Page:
Isn’t it ironic? Prior to the anti-immigrant legislation, there were two willing participants to employment contracts — the farm owner and the immigrant. Both sides were willing to enter into a labor agreement with each other because from their own individual perspective, they both benefited from the exchange. While we do not know the precise reasons each of them entered into the exchange, we do know that they each gave up something they valued less for something they valued more. Otherwise, they wouldn’t have entered into the exchange.

The farmer valued the work he received from the immigrants more highly than he did the money he was paying them. This is not surprising, given that immigrants are customarily very hard workers. The immigrants valued the money they received from the farmer more highly than they did the time and energy expended in doing the work. They customarily would use the money to support their families back in Mexico.

Now, as a result of the state’s anti-immigration legislation, the workers are going elsewhere in the United States where their labor is more appreciated, causing no small amount of pain for Colorado farmers who now don’t have enough workers to harvest their crops. As Colorado farmer Joe Pisciotta Jr. put it, “It’s very frustrating. I’m definitely going to lose customers. We’ve never had an issue like this. With all of us trying to get enough workers on our farms, I’m worried this is going to turn into farmer against farmer.”

But hey, surely those Colorado convicts, who will be paid at the generous rate of 60 cents a day, will be just as hard-working as those Mexican immigrants, right? And perhaps Colorado officials can persuade federal officials to help out. Isn’t Colorado where Zacharias Moussaoui, Ramzi Yousef, Terry Nichols, and Theodore Kaczynski are incarcerated? I’d bet that they’d love the opportunity to pick crops on those Colorado farms.

Why don't we repeal the anti-immigrant laws Congress had just enacted, both Colorado and nationally. Then, the supply-and-demand scale would be back on balance.

Monday, March 12, 2007

The 2nd Amendment means individual rights

Last Friday, in a surprise decision, the D.C. Court of Appeals overturned D.C.'s longstanding ban on the ownership of firearms. In Parker v. District of Columbia [.pdf], the court rejects the District's view that the 2nd Amendment was intended only to protect the right of the National Guard to possess weapons, holding instead that the right to bear arms is a fundamental right belonging to all individuals.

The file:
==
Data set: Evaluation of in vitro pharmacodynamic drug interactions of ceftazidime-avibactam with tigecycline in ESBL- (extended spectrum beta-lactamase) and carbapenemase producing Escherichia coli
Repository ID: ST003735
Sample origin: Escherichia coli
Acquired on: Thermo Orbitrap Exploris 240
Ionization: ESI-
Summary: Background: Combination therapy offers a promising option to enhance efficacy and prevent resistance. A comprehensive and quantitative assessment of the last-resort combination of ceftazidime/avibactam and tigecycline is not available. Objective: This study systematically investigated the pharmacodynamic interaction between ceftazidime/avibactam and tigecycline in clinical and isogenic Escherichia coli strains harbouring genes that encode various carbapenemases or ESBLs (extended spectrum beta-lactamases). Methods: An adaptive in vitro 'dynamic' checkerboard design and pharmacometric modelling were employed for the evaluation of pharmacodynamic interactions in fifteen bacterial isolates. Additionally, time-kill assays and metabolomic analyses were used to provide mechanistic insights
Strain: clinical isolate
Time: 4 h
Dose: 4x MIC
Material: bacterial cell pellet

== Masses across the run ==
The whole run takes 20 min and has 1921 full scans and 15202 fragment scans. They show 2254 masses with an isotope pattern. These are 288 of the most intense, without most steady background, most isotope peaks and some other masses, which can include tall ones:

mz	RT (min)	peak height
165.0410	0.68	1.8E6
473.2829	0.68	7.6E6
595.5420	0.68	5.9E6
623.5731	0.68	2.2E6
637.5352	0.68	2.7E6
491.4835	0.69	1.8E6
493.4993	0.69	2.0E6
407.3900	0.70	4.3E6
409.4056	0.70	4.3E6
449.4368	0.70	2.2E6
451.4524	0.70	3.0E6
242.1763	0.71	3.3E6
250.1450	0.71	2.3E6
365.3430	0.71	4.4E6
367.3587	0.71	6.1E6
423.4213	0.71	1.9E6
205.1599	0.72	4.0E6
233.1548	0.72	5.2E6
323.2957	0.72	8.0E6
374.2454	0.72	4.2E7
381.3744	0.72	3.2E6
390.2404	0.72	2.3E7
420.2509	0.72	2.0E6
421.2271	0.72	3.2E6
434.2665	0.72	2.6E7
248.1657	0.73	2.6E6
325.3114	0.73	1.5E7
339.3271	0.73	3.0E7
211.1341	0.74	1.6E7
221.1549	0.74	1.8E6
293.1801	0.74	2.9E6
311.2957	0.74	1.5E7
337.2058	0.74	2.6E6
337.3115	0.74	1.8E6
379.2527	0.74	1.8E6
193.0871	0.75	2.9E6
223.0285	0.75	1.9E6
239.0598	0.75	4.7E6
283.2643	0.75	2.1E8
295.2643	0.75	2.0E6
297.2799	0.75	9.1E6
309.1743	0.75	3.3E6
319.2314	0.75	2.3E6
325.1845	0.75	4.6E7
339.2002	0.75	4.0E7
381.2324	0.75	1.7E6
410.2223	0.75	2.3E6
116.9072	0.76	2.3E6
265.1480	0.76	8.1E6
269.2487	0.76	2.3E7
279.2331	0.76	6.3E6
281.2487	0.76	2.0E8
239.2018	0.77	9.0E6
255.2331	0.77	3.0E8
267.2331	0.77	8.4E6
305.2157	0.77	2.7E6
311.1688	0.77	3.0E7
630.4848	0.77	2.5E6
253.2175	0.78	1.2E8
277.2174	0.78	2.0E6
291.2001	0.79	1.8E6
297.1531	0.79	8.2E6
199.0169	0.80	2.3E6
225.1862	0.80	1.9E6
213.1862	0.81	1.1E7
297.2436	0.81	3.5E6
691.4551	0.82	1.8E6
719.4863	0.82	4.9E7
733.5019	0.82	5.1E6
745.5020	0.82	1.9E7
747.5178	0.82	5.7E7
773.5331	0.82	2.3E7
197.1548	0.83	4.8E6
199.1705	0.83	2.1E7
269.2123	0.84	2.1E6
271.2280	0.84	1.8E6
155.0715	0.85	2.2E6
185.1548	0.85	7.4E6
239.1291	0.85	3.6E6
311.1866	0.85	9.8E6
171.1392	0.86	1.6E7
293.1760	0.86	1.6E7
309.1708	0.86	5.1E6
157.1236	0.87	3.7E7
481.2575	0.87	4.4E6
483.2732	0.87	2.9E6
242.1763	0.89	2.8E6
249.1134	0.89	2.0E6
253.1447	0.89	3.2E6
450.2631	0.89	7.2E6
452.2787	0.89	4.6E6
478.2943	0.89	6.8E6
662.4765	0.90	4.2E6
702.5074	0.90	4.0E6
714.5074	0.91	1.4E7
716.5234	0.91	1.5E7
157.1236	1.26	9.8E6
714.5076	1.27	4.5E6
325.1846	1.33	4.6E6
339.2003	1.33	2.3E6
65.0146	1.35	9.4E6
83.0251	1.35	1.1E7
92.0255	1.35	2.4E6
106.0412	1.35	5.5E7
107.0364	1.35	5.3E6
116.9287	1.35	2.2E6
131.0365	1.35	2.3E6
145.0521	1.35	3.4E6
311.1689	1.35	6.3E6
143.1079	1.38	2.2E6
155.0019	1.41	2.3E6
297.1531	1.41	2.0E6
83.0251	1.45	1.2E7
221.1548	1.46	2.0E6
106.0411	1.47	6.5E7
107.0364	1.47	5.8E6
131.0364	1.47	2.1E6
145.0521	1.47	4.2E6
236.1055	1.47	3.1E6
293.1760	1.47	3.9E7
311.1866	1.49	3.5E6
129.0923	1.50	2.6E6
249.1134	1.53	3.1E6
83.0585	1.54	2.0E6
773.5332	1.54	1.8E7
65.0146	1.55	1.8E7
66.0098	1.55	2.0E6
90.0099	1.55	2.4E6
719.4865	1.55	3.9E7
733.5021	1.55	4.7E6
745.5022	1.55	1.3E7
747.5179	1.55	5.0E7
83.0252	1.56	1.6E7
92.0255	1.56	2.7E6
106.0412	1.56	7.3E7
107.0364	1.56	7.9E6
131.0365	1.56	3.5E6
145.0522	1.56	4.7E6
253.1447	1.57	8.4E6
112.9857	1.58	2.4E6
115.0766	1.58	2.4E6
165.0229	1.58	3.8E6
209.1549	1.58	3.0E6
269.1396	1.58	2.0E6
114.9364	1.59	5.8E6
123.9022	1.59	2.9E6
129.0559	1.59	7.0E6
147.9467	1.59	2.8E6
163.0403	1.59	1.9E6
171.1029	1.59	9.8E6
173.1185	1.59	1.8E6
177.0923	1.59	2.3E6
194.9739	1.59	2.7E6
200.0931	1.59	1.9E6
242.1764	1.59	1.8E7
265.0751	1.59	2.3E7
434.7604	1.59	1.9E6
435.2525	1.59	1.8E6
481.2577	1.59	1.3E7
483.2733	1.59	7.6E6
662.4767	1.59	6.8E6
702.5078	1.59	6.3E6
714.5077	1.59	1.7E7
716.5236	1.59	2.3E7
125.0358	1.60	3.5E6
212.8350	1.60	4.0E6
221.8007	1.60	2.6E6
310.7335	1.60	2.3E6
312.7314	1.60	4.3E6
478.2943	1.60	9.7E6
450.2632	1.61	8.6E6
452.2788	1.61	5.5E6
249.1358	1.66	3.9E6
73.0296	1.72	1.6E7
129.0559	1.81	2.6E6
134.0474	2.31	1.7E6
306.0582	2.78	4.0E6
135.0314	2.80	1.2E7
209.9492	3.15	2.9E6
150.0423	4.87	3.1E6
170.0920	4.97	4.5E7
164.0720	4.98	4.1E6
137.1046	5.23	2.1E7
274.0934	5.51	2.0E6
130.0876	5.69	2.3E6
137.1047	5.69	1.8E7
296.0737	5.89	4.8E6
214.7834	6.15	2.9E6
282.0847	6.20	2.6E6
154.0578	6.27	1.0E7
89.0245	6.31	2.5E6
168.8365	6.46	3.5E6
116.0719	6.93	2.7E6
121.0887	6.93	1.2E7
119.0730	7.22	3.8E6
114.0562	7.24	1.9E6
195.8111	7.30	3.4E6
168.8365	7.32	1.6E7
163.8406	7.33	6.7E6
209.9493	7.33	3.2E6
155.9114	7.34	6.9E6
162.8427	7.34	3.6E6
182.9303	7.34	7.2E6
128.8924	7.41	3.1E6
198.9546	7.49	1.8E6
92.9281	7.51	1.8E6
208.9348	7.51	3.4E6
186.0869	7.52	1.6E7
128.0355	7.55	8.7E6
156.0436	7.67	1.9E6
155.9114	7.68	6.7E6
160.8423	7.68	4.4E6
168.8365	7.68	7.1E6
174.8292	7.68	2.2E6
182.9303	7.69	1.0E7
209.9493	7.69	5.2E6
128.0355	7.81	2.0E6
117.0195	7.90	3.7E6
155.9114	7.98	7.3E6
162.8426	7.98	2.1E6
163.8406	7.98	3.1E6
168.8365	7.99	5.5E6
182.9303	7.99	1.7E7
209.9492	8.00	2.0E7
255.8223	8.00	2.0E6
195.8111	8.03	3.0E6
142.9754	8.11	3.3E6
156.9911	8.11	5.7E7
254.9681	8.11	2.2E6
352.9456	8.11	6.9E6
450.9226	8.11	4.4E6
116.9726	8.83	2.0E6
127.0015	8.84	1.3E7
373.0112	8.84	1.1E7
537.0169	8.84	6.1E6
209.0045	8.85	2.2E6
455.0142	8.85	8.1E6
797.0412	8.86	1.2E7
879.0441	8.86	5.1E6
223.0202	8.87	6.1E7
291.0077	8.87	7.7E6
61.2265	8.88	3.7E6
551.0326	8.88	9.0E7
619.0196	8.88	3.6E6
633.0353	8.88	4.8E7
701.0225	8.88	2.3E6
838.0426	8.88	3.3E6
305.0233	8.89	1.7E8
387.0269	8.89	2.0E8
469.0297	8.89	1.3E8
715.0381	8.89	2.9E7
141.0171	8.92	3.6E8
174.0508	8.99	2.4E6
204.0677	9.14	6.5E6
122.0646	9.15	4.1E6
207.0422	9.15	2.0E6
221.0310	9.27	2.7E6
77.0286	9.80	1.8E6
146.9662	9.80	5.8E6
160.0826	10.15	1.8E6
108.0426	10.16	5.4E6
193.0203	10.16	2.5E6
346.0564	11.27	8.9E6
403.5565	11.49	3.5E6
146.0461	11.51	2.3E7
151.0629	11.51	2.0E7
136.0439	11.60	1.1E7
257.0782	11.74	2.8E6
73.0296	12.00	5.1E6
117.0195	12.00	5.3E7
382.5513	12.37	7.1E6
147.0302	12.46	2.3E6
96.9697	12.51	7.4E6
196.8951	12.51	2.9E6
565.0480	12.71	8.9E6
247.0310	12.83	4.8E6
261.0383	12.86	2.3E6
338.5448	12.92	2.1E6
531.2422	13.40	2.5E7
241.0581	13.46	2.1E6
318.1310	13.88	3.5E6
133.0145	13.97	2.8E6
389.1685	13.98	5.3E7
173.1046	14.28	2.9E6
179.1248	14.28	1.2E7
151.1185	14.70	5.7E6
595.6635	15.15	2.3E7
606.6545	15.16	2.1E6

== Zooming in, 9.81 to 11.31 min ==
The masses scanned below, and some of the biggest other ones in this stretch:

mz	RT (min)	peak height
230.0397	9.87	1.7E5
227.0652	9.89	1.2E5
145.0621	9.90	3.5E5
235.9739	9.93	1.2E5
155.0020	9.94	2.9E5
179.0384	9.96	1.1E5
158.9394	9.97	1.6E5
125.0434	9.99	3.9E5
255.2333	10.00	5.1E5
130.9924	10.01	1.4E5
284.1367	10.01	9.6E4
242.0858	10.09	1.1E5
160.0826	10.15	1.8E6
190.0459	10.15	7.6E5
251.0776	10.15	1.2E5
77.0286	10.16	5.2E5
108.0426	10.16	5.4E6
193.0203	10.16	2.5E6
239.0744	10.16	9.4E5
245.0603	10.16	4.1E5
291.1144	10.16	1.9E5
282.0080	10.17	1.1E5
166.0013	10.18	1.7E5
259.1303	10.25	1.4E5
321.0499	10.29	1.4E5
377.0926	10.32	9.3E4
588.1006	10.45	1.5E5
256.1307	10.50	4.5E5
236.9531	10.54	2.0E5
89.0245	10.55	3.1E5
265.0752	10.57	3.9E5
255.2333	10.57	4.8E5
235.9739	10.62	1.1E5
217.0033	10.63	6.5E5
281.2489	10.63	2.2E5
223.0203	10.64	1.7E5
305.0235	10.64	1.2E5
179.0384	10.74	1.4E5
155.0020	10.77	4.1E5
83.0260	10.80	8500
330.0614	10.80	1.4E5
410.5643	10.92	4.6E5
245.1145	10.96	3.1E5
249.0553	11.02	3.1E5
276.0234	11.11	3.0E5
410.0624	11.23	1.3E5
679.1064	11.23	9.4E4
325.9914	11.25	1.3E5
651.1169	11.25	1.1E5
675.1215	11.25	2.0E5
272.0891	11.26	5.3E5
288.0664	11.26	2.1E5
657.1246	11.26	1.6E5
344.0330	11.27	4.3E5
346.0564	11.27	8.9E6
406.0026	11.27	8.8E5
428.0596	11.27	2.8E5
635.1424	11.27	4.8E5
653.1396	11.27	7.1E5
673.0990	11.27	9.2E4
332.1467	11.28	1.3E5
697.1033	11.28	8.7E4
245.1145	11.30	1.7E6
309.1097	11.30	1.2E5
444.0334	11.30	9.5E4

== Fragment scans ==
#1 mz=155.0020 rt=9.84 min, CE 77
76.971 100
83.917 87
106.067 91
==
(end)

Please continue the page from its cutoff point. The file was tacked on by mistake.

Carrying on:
Before we go any further, let's take a look at the 2nd Amendment. This Amendment, as passed by the House and Senate and later ratified by the states, reads in full:

A well regulated Militia, being necessary to the security of a free State, the right of the people to keep and bear Arms, shall not be infringed.

There are 2 clauses of the 2nd Amendment, the first starting with "A well regulated Militia" (WRM), and the second starting with "the right of the people" (ROP). What clause is a sentence by itself? The answer is ROP. WRM is just a noun and a participle used as an adjective modifying that noun. So the independent superior clause is ROP; the dependent inferior clause is WRM.

But the gun-control crowds want to focus on the first clause, saying that a "militia" means an organized group like the National Guard.

Let's look up "militia" in the dictionary. There are two meanings for "militia": first, it is "a part of the organized arm forces...", and second, it is "the whole body of able-bodied male [sic] citizens...". When looking at the second clause, the second meaning works best.

And looking at the whole Bill of Rights, the Supreme court decided, in United States v. Verdugo-Urquidez, the phrase "the people" in the Constitution means the people of the United States, and the phrase "right of the people" means right of the individual; "group right" is an oxymoron. And the last 4 words of the Amendment, who do they refer? Looking at the Preamble to the Bill of Rights, those last 4 words are meant for the government. The Bill of Rights doesn't grant rights to the people, it restricts government powers from interfering with the unalienable rights of the people. There is a difference.

However, the District's lead attorney, Linda Singer, said that the decision was a "huge setback" because "we've been making progress on bringing down crime and gun violence, and this sends us in a different direction."

Exactly which planet has Singer been living on? Washington D.C. has long been one of the leading cities of the world for gun-related murders. All that the ban has accomplished is to prevent peaceful and law-abiding people from defending themselves against violent criminals who don't give a hoot about obeying gun-control laws.

As you see, Washington has the most restrictive gun-laws in the country, and the highest violent-crime rate thereof, while Vermont has the laxest gun-laws in the country, and the lowest violent-crime rate thereof. That's why John Lott's book title is the truth.

And while self-defense against violent criminals is an important reason for the right to keep and bear arms, we should keep in mind the ultimate purpose of the 2nd Amendment is to ensure against tyranny on the part of the federal government. As Ninth Circuit Judge Alex Kozinski put it in his dissenting opinion in Silveira v. Lockyer:

My excellent colleagues have forgotten these bitter lessons of history. The prospect of tyranny may not grab the headlines the way vivid stories of gun crime routinely do. But few saw the Third Reich coming until it was too late. The Second Amendment is a doomsday provision, one designed for those exceptionally rare circumstances where all other rights have failed--where the government refuses to stand for reelection and silences those who protest; where courts have lost the courage to oppose, or can find no one to enforce their decrees. However improbable these contingencies may seem today, facing them unprepared is a mistake a free people get to make only once.

I hope and pray the Supreme Court doesn't overturn the D.C. Court of Appeals' decision.